Spotlight on HK$5m funding for lion dance
ICAC asked to investigate money trail from government's Mega Events Fund to parade run by political allies and dance team bosses
The city's graft-busters have been asked to investigate an annual parade sponsored by the government's HK$250 million Mega Events Fund after the latest audit report revealed potential conflicts of interest and irregularities in its accounts and records.
The accusations against the Dragon and Lion Dance Extravaganza were filed with the Independent Commission Against Corruption by the Democratic Party yesterday.
The organising committee includes at least five members of the pro-government Democratic Alliance for the Betterment and Progress of Hong Kong (DAB). It has received a total of HK$5.3 million from the fund since 2011 for its annual one-day event showcasing dragon and lion dancing. It includes HK$1.5 million for this year's parade on January 1 in Tsim Sha Tsui.
However, DAB lawmaker Chan Kam-lam, who heads the 11-strong committee, said yesterday that the events actually relied mainly on sponsorship.
He dismissed suggestions of corrupt practices.
"We have kept our own records, which were managed by an independent body and subject to internal audit," said Chan.
The audit report said some invoices and payroll records were missing, and two dance teams were run by two members of the organising committee, Ha Tak-kin and Tam Ting-pong.
Chan admitted that he lined up Ha and Tam to join the organising committee in 2011.
Tam said accusations of misconduct were unfair. "You can't just grab someone off the street to perform the dances," he said. "The whole [martial arts and dance] community really came together and pitched in on this. This is honestly quite upsetting."
He claimed each event could easily have cost more than HK$20 million to hold, but they had received only about HK$5 million from the government.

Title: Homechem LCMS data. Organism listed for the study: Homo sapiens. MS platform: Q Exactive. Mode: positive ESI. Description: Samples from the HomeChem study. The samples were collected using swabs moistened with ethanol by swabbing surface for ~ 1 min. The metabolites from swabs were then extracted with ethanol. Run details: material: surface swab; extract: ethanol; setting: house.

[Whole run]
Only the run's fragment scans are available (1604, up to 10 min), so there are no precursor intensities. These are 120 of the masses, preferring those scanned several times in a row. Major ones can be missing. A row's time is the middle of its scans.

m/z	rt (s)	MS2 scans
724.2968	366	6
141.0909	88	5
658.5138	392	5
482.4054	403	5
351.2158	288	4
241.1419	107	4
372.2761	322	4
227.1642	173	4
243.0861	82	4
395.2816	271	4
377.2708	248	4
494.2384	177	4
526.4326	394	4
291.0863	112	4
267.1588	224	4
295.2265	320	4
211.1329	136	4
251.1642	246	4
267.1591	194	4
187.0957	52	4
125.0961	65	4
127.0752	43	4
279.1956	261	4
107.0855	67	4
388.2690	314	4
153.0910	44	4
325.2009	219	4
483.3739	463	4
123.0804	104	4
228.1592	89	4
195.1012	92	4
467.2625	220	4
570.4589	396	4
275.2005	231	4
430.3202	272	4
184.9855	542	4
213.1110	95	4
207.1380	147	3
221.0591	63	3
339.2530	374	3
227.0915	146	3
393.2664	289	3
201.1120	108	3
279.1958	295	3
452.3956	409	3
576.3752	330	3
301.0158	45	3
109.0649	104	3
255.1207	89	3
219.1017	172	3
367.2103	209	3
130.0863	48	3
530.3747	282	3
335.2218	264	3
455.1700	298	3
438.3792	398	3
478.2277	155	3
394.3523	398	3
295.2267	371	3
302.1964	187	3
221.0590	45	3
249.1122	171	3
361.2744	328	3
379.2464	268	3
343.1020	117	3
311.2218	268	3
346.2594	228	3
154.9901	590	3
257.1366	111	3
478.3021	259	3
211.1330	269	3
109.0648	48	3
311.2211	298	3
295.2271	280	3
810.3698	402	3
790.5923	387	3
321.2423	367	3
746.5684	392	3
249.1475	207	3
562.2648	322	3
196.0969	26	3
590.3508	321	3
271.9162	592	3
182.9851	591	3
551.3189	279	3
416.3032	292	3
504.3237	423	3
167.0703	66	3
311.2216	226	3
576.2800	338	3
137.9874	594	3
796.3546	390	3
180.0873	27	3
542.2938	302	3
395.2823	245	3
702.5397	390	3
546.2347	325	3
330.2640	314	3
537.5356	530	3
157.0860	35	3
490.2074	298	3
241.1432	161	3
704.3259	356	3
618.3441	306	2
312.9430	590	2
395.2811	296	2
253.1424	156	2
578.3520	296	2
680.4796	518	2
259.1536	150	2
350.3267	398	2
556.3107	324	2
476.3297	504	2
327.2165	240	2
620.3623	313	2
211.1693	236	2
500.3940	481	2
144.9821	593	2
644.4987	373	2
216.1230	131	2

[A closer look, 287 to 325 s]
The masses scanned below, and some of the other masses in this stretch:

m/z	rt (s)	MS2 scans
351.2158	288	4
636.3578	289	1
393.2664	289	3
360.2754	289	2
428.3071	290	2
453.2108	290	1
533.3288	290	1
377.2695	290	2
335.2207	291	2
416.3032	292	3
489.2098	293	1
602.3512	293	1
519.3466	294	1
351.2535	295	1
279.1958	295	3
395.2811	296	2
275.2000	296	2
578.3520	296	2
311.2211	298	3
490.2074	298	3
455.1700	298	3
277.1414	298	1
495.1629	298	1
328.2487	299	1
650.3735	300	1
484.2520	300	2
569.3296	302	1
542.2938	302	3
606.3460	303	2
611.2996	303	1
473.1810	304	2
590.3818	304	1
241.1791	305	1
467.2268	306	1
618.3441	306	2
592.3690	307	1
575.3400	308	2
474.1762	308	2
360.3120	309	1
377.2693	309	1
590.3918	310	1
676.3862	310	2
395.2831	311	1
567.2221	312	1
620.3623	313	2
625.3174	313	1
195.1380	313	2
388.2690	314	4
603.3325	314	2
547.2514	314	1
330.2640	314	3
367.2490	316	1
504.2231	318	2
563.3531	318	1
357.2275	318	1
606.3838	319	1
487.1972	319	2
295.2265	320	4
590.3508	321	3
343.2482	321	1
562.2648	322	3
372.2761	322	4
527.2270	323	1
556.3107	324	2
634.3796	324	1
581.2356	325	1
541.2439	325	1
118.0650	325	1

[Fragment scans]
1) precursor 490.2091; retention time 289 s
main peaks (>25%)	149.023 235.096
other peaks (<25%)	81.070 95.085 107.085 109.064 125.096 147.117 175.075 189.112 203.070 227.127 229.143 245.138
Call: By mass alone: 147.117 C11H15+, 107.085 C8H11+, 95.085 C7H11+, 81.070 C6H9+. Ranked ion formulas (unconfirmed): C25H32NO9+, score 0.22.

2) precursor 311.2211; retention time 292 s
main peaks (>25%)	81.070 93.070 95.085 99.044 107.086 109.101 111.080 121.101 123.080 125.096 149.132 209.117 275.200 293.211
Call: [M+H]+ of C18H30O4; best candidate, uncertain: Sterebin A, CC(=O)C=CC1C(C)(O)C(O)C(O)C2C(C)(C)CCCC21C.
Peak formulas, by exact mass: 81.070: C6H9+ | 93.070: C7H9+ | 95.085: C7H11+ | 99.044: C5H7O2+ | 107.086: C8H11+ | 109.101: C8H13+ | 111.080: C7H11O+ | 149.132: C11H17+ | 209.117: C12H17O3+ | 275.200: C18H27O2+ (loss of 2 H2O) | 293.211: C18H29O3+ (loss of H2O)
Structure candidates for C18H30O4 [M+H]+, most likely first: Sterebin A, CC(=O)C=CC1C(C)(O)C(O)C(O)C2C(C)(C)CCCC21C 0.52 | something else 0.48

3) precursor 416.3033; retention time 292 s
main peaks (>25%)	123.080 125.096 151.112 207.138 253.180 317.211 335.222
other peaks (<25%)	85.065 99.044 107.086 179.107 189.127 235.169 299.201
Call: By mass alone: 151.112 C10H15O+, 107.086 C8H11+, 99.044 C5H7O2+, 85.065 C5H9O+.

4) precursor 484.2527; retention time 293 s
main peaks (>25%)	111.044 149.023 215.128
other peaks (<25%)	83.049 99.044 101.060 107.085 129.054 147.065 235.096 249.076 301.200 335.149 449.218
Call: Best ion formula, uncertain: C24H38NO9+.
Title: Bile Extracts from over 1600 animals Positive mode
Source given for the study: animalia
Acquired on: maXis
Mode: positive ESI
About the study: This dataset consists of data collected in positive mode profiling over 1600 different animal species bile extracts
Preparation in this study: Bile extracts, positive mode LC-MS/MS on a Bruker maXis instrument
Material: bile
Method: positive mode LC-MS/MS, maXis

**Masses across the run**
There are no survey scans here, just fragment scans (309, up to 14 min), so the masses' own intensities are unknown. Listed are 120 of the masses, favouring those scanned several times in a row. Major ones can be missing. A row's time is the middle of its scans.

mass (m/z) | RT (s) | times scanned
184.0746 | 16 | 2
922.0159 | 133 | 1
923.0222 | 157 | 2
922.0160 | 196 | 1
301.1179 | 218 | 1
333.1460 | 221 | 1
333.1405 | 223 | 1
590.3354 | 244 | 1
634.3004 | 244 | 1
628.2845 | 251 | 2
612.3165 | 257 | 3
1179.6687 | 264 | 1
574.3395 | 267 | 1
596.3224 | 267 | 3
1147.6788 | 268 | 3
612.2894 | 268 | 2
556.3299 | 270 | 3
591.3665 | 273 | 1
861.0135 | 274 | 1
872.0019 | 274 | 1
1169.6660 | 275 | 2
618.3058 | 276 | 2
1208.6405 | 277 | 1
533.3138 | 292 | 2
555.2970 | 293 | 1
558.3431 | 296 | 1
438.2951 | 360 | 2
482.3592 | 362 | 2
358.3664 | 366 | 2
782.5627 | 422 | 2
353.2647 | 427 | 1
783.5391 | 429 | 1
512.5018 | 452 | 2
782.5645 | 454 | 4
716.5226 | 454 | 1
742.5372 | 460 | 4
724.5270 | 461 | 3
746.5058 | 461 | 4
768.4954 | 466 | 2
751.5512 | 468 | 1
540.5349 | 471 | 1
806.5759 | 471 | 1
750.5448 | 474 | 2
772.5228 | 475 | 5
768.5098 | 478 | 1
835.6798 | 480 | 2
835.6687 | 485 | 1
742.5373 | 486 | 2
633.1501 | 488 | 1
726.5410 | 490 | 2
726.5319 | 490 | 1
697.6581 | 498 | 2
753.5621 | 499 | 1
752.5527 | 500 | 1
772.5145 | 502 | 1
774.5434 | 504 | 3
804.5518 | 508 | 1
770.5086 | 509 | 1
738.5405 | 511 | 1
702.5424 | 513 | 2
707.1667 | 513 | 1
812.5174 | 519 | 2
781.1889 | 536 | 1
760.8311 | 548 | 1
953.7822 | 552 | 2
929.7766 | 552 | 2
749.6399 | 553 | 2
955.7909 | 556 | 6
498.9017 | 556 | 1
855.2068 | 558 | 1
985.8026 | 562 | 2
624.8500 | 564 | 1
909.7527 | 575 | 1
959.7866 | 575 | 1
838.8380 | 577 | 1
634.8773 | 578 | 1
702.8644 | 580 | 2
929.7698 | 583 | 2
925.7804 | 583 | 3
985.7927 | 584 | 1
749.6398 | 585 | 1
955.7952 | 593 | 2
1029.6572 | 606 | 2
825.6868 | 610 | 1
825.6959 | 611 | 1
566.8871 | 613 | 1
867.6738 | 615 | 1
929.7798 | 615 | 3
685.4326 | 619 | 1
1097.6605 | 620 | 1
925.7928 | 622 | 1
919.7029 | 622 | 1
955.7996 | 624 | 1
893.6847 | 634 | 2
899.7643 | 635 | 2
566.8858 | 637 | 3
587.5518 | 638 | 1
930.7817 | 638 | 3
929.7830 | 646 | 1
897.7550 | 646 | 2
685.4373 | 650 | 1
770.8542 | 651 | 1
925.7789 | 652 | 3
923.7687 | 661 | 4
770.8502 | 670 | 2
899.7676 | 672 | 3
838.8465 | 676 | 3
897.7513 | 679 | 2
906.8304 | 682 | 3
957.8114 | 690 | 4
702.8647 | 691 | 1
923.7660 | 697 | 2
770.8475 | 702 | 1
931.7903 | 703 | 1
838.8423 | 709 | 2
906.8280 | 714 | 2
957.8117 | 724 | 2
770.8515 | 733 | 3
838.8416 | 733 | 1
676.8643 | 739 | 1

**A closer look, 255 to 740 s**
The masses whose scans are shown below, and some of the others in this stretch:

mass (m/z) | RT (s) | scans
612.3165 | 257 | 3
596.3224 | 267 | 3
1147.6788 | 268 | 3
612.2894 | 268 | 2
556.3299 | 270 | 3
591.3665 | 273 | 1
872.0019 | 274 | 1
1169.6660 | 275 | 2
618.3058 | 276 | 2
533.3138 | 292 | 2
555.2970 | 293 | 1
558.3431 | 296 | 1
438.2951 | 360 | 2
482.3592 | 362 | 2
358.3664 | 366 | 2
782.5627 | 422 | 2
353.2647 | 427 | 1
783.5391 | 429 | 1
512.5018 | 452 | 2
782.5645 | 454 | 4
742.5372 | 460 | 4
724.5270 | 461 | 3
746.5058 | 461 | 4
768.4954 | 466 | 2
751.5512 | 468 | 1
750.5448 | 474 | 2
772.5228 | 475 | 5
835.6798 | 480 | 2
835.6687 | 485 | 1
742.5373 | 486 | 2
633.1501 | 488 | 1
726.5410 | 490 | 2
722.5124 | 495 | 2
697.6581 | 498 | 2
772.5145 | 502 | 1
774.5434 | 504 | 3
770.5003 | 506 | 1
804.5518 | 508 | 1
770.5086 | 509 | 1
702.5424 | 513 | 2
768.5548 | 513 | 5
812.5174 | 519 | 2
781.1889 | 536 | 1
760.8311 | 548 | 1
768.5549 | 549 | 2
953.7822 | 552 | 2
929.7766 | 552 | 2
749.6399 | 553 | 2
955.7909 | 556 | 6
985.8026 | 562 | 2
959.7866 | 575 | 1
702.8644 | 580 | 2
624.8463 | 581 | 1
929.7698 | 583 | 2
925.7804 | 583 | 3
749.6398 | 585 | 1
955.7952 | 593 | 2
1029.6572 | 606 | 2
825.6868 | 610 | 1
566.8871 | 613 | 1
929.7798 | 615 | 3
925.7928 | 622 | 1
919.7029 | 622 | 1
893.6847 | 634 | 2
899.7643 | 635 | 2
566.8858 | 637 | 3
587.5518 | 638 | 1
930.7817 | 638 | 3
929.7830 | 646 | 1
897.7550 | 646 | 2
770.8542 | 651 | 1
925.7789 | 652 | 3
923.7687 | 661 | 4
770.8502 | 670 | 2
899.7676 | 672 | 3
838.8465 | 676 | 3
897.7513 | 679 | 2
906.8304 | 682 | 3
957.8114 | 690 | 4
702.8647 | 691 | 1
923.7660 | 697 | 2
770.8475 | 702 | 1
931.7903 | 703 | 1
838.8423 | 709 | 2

"A lion dance team would cost HK$3,000 to HK$5,000, but the teams were only paid HK$1,100," he said, adding that the performers had willingly accepted a quarter of their usual fee.
"I'm just a simple kung fu man, and we were just hoping to spread the word about the lion and dragon dance as a part of Chinese culture," said Tam.
However, Lam Cheuk-ting, chief executive of the Democrats and former ICAC investigator, said there was an "apparent transfer of monetary benefits".
The Mega Events Fund - set up in 2009 to help non-profit-making organisations put on arts, cultural and sports events - and the CreateSmart Initiative - were both criticised by the Audit Commission for inadequate monitoring of the use of government money. Both fall under the Commerce and Economic Development Bureau.
Jeffrey Lam Kin-fung, chairman of the Mega Events Fund's assessment committee, agreed a review was needed. He noted the Tourism Commission was responsible for overseeing the execution of approved projects.
The Tourism Commission said most of the recommendations for the Mega Events Fund in the audit report "have been or will be implemented as appropriate".
The ICAC said it would not comment on individual cases.